Angeline Moore was the first person buried at what is now the Chimney Rock Cemetery near Station Camp, west of Oneida. (Ben Garrett/IH)

On Jan. 6, 1872, the badly beaten body of a 15-year-old Scott County girl, Angeline Moore, was discovered along a road on Huckleberry Ridge. Her tombstone calls her an “orphan girl,” but writings from the day indicate that her mother was very much alive and well, living in Kentucky. Some accounts of the teen girl say that she was indentured to a family in Huntsville.

The finding of the body was sensationalized by newspapers across the region. One called it “a mountain horror.” Another asked, “Murdered or starved, which? Sad fate of a beautiful girl.” The Knoxville Daily Chronicle described the discovery of the body like this: “The body bore evidences of brutality and inhumanity at the contemplation of which a demon might shudder. The affair has caused intense excitement. When found, the body was on a small path near the road. Her collar bone and one rib were broken. The left eye was mashed in, apparently by a severe blow, and the entire body, most horribly mutilated, bore witness to refined cruelty, which is at once sickening and a burning shame to advanced civilization.”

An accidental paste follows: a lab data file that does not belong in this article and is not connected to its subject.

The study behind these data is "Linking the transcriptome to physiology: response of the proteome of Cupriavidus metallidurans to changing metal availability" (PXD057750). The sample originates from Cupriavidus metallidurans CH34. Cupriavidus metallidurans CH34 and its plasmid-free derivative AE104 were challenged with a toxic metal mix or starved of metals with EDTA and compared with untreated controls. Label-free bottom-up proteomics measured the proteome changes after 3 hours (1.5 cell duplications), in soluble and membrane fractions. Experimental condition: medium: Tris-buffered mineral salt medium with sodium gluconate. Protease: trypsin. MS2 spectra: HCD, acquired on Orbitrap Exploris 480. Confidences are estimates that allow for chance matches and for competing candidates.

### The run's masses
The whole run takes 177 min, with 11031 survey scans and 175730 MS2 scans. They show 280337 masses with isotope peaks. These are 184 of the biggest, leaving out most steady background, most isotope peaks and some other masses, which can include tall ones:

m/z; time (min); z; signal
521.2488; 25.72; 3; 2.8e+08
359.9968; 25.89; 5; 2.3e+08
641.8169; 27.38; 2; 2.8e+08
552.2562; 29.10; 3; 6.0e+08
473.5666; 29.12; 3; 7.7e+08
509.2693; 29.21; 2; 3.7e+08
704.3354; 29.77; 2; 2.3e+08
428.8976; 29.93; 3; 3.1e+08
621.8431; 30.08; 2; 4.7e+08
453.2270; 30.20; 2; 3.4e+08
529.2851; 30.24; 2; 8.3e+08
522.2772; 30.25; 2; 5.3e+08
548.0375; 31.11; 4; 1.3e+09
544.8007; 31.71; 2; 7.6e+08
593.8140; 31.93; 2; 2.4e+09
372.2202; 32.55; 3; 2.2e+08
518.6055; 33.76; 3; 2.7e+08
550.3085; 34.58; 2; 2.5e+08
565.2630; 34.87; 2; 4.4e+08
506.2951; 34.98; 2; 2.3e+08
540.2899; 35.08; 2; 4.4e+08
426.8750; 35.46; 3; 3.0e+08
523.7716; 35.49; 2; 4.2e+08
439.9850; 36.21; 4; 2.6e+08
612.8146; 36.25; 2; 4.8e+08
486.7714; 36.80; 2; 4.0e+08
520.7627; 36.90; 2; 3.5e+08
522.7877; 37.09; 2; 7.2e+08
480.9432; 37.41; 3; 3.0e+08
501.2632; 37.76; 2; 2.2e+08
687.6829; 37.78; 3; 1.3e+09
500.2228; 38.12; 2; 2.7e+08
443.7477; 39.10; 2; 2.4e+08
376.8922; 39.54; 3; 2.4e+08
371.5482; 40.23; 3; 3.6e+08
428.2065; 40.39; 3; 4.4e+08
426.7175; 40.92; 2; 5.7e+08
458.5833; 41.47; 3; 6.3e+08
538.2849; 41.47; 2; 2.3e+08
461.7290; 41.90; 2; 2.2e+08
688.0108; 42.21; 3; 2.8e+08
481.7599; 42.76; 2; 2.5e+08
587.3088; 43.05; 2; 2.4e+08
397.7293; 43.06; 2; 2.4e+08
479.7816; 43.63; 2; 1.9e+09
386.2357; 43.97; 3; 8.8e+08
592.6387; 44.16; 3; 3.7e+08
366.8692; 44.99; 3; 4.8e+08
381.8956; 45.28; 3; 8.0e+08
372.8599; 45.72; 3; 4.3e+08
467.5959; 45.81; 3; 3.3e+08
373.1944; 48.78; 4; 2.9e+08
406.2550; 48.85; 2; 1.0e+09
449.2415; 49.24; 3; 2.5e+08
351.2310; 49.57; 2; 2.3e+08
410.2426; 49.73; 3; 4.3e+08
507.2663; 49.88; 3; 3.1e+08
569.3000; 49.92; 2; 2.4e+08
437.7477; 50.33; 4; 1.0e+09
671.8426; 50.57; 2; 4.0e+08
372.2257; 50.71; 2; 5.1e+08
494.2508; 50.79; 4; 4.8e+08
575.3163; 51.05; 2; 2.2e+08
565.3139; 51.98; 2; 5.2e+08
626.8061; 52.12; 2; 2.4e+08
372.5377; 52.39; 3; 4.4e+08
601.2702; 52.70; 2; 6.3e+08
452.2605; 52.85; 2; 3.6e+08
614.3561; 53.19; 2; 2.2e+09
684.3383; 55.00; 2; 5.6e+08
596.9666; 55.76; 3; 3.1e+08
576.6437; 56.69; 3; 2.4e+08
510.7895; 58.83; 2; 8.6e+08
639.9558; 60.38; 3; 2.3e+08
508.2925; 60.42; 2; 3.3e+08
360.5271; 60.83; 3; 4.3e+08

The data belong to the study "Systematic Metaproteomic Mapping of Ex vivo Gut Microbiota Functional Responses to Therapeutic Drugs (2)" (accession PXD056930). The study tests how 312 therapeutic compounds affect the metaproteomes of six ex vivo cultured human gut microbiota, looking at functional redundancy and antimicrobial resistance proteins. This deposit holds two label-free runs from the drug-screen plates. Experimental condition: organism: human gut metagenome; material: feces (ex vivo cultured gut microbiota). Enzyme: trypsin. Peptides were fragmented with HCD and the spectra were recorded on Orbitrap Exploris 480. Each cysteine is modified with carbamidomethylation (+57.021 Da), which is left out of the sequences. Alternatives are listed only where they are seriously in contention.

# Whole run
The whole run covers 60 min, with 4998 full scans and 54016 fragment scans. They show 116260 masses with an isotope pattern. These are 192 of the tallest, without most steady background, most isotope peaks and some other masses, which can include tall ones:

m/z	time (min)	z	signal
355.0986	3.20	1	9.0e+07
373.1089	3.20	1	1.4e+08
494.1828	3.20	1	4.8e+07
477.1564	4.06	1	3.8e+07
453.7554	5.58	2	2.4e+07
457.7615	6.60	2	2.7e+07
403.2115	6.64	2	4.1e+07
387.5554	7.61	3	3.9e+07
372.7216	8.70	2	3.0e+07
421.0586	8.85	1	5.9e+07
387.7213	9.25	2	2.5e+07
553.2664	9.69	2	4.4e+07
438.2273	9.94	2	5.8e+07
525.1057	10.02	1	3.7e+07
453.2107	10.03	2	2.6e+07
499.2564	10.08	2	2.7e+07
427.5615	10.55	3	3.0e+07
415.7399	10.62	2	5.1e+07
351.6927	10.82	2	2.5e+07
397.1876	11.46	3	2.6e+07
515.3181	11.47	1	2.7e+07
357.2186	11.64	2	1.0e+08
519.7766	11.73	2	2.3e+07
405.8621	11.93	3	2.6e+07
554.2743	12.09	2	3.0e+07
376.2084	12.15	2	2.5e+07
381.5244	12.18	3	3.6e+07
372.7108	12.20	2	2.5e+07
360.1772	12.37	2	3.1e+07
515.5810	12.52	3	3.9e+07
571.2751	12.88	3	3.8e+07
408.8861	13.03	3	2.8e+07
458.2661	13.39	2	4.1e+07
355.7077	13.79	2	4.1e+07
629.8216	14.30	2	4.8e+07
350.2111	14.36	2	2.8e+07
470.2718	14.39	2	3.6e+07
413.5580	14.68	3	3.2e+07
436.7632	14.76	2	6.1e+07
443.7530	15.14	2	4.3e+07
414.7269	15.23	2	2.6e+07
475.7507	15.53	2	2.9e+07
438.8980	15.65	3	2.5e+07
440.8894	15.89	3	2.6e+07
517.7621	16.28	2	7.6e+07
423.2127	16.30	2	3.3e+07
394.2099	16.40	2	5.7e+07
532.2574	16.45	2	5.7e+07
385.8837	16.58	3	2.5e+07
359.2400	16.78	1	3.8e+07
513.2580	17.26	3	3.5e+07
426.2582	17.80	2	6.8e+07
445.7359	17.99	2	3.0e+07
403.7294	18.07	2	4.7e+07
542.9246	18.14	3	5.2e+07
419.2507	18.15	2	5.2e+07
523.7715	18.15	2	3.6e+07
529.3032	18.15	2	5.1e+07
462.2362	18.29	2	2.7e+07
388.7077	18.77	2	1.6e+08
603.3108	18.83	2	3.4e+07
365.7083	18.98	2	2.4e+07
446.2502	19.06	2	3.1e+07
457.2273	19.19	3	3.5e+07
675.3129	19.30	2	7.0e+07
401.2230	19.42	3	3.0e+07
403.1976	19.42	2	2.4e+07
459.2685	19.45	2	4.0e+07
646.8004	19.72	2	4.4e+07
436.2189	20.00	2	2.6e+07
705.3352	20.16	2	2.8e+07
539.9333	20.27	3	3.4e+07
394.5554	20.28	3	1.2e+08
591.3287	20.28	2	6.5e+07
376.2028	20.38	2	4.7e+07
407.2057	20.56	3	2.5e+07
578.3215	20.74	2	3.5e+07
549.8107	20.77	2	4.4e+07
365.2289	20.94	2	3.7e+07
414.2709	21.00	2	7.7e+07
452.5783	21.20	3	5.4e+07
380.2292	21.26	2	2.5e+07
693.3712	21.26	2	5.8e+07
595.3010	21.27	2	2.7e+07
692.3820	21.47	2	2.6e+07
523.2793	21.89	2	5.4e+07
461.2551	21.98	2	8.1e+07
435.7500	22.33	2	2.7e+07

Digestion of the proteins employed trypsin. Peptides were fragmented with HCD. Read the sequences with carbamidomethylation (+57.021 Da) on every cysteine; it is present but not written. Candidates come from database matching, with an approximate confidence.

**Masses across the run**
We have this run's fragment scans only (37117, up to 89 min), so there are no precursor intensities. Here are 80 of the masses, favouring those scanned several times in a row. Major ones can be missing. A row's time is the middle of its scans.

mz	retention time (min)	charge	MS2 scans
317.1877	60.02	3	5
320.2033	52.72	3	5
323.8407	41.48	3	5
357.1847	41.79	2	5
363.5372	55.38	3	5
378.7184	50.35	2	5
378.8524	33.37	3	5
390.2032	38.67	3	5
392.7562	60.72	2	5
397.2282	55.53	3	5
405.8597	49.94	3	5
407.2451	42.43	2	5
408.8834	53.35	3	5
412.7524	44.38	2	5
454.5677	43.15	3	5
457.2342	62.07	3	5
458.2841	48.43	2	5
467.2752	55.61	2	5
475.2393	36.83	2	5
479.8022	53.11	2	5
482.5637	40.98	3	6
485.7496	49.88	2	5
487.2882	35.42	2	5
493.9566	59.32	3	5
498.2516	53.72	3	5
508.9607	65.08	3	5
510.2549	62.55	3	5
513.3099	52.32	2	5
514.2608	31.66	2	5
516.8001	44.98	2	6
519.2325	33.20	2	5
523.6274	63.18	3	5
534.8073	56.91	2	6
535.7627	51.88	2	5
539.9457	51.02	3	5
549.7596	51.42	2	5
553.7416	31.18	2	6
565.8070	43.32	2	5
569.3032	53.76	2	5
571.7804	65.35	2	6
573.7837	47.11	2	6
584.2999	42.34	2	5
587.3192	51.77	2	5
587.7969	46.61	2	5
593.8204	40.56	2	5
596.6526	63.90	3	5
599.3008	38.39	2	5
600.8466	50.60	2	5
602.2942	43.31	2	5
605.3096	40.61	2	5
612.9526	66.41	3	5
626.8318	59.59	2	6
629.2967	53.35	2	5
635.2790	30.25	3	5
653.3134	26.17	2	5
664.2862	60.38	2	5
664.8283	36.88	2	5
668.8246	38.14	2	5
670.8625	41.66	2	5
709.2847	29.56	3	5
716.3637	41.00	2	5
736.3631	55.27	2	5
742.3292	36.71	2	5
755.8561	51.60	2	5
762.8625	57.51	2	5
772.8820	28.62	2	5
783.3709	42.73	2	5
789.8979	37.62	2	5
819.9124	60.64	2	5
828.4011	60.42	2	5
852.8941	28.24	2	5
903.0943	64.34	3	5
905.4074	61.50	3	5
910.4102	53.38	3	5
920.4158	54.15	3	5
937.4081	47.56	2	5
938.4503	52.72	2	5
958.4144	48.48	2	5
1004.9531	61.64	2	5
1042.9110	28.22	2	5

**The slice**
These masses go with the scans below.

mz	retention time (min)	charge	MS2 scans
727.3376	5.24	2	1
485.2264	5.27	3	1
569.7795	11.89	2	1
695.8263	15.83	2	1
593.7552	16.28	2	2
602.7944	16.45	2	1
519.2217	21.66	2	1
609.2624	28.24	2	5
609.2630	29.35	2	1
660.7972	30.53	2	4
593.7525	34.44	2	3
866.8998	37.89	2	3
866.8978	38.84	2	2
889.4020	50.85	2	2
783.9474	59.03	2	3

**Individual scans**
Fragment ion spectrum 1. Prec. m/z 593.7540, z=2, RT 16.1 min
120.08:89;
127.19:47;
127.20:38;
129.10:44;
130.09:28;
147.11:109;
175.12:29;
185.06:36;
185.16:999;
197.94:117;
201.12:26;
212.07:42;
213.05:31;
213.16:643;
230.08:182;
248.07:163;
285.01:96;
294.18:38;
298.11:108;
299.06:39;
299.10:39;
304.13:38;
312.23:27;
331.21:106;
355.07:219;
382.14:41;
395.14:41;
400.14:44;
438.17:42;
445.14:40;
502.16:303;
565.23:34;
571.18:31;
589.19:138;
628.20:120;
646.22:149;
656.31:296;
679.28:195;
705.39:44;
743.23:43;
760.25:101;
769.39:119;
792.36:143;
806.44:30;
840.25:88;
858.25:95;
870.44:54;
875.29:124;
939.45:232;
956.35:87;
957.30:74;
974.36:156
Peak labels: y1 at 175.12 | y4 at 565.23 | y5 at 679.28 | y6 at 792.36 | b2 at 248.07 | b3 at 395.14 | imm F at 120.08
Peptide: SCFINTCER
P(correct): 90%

To continue reading, please subscribe to the Independent Herald. If you are already a subscriber, email subscriptions@ihoneida.com with the name and address to which your newspaper is mailed to receive login credentials. If you are a subscriber who is logged in and believe you are seeing this message in error, please email subscriptions@ihoneida.com or call 423-569-6343.

The complete story can be found in the March 22, 2018 print edition of the Independent Herald.

SHARE
mm
Contact the Independent Herald at newsroom@ihoneida.com. Follow us on Twitter, @indherald.